The UK automotive industry has issued a last-chance plea for a zero-tariff, zero-quota trade deal as Brexit negotiations enter the endgame this week. The call comes as a new survey from the Society of Motor Manufacturers and Traders (SMMT) reveals the cost to the sector of preparing for Brexit has surpassed £735 million, with more than £235 million spent in 2020 alone. (Brexit – UK Car Production Declines -10.6%. Exports Hit, No Deal Brexit to Cost UK Auto Sector £9 Billion Per Year, Brexit Panic Takes Hold. Auto Industry Urges – Begs? – Negotiators to Avert the Business Killing Worst-Case Scenario, Brexit Automaker Winners, Losers – Predictable and Surprising, Doomsday? No-Deal Brexit Impact on UK Light Vehicle Market)
Most companies (67%) across the industry say they are doing everything in their control to prepare for new processes that will come into play on 1 January, with 70% securing GB Economic Operators Registration and Identification (EORI) numbers, 60% spending significantly on stockpiling and 52% employing customs agents, as companies also try to prepare for any disruption or delay to supply chains.
However, significant gaps in the industry’s ability to plan still exist, with a lack of clarity on the nature of the UK-EU’s future relationship hampering the efforts of almost nine out of 10 (86%) firms to prepare. A disastrous ‘no deal’ outcome, or failure to achieve workable deal for auto, would mean £47 billion hit to UK sector over next five years – on top of ongoing coronavirus crisis costs, the auto industry claims. Ah, such is the price of blind ideologies who ignore real consequences, economists and political scientists.
“As the UK-EU FTA negotiations enter the endgame, now is the time for both sides to deliver on promises to safeguard the automotive industry,” said Mike Hawes, SMMT Chief Executive. “Securing a deal is absolutely critical but it cannot be any deal. To work for UK Automotive it must deliver for UK products and that means securing the right terms and conditions that allow our exports – now and in the future – to be zero tariff and zero quota trade. A deal that failed to achieve this would be the equivalent to no deal at all, devastating jobs and slamming the brakes on the UK’s ambitions to be a world leading manufacturer and market for electrified mobility and battery technologies.”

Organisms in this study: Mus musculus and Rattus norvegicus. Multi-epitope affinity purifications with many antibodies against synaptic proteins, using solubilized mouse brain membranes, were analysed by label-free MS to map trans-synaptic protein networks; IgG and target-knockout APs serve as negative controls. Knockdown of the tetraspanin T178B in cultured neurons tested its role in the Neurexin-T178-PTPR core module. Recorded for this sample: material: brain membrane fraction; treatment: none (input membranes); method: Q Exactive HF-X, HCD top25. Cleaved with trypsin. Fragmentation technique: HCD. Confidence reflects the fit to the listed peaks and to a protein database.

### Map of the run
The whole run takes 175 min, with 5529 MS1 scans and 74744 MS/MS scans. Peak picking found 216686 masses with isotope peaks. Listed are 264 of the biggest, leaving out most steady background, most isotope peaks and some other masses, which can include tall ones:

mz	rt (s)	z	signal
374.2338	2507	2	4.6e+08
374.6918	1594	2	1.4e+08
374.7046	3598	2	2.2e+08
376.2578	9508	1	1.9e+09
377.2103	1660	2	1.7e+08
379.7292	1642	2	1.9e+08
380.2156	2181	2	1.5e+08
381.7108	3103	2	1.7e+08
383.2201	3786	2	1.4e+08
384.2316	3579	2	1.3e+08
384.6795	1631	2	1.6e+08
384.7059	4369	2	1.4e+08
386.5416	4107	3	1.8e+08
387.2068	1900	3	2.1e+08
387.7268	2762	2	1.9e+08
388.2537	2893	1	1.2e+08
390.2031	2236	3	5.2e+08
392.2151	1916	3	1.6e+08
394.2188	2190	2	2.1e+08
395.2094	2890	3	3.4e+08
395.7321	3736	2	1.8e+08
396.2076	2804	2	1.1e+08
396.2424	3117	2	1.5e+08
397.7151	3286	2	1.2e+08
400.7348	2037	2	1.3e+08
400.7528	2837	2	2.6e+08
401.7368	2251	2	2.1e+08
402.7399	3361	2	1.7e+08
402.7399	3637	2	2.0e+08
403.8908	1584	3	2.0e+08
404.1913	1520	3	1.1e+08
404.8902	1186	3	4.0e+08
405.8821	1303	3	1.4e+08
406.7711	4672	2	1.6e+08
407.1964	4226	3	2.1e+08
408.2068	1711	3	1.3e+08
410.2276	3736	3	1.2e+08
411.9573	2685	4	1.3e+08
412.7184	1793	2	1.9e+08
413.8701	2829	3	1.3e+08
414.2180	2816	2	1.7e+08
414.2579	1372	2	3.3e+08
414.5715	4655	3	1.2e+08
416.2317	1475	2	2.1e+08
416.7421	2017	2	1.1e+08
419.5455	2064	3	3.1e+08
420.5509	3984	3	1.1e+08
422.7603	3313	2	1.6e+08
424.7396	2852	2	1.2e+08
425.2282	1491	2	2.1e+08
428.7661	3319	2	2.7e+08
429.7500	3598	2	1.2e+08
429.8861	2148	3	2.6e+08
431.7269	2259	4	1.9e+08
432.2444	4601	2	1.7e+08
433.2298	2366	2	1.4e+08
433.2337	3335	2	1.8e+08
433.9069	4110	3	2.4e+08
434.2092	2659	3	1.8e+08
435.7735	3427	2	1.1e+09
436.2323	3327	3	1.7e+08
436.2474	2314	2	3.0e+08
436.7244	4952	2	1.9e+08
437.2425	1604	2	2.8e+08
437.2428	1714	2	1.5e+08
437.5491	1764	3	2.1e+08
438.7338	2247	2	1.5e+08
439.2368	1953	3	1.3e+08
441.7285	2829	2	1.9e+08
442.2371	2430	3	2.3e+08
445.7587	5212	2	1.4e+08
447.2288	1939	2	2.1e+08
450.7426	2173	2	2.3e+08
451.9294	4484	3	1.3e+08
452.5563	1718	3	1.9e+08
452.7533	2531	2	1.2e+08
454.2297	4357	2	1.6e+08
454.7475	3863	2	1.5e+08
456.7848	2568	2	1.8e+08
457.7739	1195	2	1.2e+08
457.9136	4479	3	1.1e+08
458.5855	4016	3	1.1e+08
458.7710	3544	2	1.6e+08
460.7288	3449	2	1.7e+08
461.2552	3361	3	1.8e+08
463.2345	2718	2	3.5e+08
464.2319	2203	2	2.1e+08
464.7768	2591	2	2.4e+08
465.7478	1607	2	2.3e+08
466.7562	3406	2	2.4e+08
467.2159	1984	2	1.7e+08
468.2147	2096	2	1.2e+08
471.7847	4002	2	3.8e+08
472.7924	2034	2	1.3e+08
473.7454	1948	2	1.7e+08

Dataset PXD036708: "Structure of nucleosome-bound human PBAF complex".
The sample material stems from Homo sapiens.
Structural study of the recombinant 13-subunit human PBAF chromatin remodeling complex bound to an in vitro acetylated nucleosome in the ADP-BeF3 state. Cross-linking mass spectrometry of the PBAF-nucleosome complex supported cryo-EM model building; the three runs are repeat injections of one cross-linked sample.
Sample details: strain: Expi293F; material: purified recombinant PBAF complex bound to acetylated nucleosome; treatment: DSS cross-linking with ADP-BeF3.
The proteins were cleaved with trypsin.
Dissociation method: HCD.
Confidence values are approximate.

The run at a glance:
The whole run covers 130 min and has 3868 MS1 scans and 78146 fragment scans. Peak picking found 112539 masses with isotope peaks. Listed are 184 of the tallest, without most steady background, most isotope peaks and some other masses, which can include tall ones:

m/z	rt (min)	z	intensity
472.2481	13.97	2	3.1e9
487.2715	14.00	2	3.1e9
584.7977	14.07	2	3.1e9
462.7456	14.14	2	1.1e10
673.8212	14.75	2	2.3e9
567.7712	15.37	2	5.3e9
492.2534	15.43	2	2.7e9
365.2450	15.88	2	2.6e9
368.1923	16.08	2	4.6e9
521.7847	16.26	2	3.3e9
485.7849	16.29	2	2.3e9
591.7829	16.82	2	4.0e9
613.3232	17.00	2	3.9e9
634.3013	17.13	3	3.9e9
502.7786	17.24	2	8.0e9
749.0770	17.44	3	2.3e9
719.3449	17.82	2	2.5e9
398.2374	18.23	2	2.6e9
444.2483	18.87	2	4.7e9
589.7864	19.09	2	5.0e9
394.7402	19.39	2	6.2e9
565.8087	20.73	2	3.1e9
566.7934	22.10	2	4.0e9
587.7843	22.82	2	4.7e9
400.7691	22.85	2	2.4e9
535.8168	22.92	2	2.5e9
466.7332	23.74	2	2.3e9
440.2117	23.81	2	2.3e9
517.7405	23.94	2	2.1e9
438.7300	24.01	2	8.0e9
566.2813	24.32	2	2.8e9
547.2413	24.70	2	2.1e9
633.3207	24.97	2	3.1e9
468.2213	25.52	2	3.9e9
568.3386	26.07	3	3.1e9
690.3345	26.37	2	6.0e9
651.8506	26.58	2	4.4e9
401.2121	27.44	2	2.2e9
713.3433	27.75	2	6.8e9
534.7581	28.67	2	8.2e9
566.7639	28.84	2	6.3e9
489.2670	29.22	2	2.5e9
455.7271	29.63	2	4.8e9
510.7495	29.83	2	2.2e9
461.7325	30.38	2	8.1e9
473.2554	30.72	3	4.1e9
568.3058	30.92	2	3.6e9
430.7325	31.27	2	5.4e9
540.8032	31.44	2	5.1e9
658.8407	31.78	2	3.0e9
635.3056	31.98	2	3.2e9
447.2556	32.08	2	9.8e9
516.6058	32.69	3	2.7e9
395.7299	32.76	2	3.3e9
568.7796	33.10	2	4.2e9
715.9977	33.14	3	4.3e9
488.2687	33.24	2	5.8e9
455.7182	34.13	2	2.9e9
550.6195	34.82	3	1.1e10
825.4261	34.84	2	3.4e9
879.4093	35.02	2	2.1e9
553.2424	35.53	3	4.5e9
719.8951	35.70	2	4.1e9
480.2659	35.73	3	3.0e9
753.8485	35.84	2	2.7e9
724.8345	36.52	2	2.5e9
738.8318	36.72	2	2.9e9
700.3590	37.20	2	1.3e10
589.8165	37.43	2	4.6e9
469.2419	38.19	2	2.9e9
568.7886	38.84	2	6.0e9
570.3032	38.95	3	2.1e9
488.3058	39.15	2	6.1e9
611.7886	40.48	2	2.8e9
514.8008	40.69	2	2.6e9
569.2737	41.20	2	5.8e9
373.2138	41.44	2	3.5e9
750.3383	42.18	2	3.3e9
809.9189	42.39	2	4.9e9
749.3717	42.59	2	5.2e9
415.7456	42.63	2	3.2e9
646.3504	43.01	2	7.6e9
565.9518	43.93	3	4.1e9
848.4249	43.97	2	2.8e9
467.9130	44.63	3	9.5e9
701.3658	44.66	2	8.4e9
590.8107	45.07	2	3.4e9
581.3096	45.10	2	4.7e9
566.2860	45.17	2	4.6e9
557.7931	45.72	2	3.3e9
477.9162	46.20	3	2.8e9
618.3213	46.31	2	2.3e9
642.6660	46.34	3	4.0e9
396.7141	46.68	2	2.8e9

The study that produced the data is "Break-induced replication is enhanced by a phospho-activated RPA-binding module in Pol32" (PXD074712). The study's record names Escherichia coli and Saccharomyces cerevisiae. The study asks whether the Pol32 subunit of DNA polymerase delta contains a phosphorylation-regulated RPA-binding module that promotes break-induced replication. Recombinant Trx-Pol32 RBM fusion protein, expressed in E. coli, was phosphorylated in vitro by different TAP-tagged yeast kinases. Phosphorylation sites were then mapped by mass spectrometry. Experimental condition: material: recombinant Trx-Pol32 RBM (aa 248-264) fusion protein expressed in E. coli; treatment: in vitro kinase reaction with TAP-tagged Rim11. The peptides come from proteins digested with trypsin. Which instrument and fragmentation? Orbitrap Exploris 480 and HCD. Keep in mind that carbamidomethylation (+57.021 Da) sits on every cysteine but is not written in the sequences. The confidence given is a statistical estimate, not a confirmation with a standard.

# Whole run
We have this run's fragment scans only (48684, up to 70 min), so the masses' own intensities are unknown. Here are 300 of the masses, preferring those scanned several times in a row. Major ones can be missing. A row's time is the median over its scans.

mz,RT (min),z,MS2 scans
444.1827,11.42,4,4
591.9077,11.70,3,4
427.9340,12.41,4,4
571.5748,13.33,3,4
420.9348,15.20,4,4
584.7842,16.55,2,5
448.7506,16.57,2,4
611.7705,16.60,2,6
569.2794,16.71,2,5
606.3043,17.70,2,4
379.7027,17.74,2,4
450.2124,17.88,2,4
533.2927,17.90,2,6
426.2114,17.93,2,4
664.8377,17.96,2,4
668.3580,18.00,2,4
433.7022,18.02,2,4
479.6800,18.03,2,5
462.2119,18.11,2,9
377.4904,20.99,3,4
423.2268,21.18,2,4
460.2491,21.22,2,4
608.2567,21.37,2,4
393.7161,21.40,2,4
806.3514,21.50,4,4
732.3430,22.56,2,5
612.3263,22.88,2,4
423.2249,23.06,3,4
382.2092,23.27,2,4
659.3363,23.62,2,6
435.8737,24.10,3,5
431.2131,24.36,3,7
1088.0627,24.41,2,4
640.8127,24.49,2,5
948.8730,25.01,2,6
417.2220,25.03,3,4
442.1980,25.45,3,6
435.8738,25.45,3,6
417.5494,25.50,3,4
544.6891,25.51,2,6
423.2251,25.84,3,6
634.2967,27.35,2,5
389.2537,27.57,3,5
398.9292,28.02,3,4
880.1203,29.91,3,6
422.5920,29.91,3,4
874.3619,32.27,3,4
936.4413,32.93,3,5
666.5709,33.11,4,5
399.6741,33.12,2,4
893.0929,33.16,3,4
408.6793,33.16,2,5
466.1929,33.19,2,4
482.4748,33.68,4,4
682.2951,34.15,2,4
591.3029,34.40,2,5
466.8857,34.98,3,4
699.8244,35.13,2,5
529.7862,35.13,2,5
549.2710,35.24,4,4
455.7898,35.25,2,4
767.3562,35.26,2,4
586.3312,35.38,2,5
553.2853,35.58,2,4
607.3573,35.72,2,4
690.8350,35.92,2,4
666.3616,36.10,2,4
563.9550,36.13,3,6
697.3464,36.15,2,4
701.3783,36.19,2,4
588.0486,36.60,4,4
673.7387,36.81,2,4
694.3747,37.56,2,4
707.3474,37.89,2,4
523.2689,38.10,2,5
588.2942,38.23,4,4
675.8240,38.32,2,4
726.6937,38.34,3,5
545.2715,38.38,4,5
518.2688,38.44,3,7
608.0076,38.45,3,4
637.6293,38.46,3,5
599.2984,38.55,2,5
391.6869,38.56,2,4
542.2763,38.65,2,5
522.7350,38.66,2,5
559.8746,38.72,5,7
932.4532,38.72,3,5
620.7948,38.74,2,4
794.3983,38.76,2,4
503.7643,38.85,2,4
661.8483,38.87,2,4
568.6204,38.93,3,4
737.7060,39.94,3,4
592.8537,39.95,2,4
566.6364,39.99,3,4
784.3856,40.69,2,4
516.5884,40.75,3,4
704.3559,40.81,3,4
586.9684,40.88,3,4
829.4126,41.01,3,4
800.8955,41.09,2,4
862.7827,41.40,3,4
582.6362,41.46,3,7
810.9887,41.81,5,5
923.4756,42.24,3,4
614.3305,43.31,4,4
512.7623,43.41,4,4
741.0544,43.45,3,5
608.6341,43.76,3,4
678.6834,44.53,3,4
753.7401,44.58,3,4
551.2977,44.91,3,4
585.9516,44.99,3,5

Critical questions remain unanswered. With the industry’s competitiveness built on Just-in-Time deliveries, companies cannot afford any supply chain delays so clarity on the operation of key new customs systems such as the Goods Vehicle Movement Service (GVMS) and the Permission to Progress (P2P) process, is vital. Moreover, even if the UK and EU do conclude a Free Trade Agreement (FTA) from the end of 2020, there is uncertainty as to how companies will prove origin or products; if firms cannot do this then they will not be able to benefit from preferential trading terms.
No amount of preparation can mitigate the devastating impact of ‘no deal’, with this outcome – or even an unworkable deal – costing the UK automotive sector up to £47 billion in lost trade in cars and vans alone over the next five years.4 The industry must have a deal, and one that delivers zero tariff, zero quota trade with highly ambitious rules of origin provisions and a phase-in period that allow businesses time to adjust. Failure to achieve these requirements would, for the auto sector, be the equivalent of no deal at all, and compound the impact of the coronavirus crisis – itself already costing the UK sector some £27.5 billion in lost car production and sales.
Automotive is one of the UK’s most valuable economic assets, worth some £78.9 billion, exporting more goods than any other sector, generating billions for the economy and supporting some 180,300 often high-skilled and high-paid manufacturing jobs in communities across every nation and region of the UK – in particular those regions hit hardest by the economic impact of the pandemic. The industry delivers an annual £15.3 billion in added value every year to the UK economy, while investing £3.72 billion in R&D.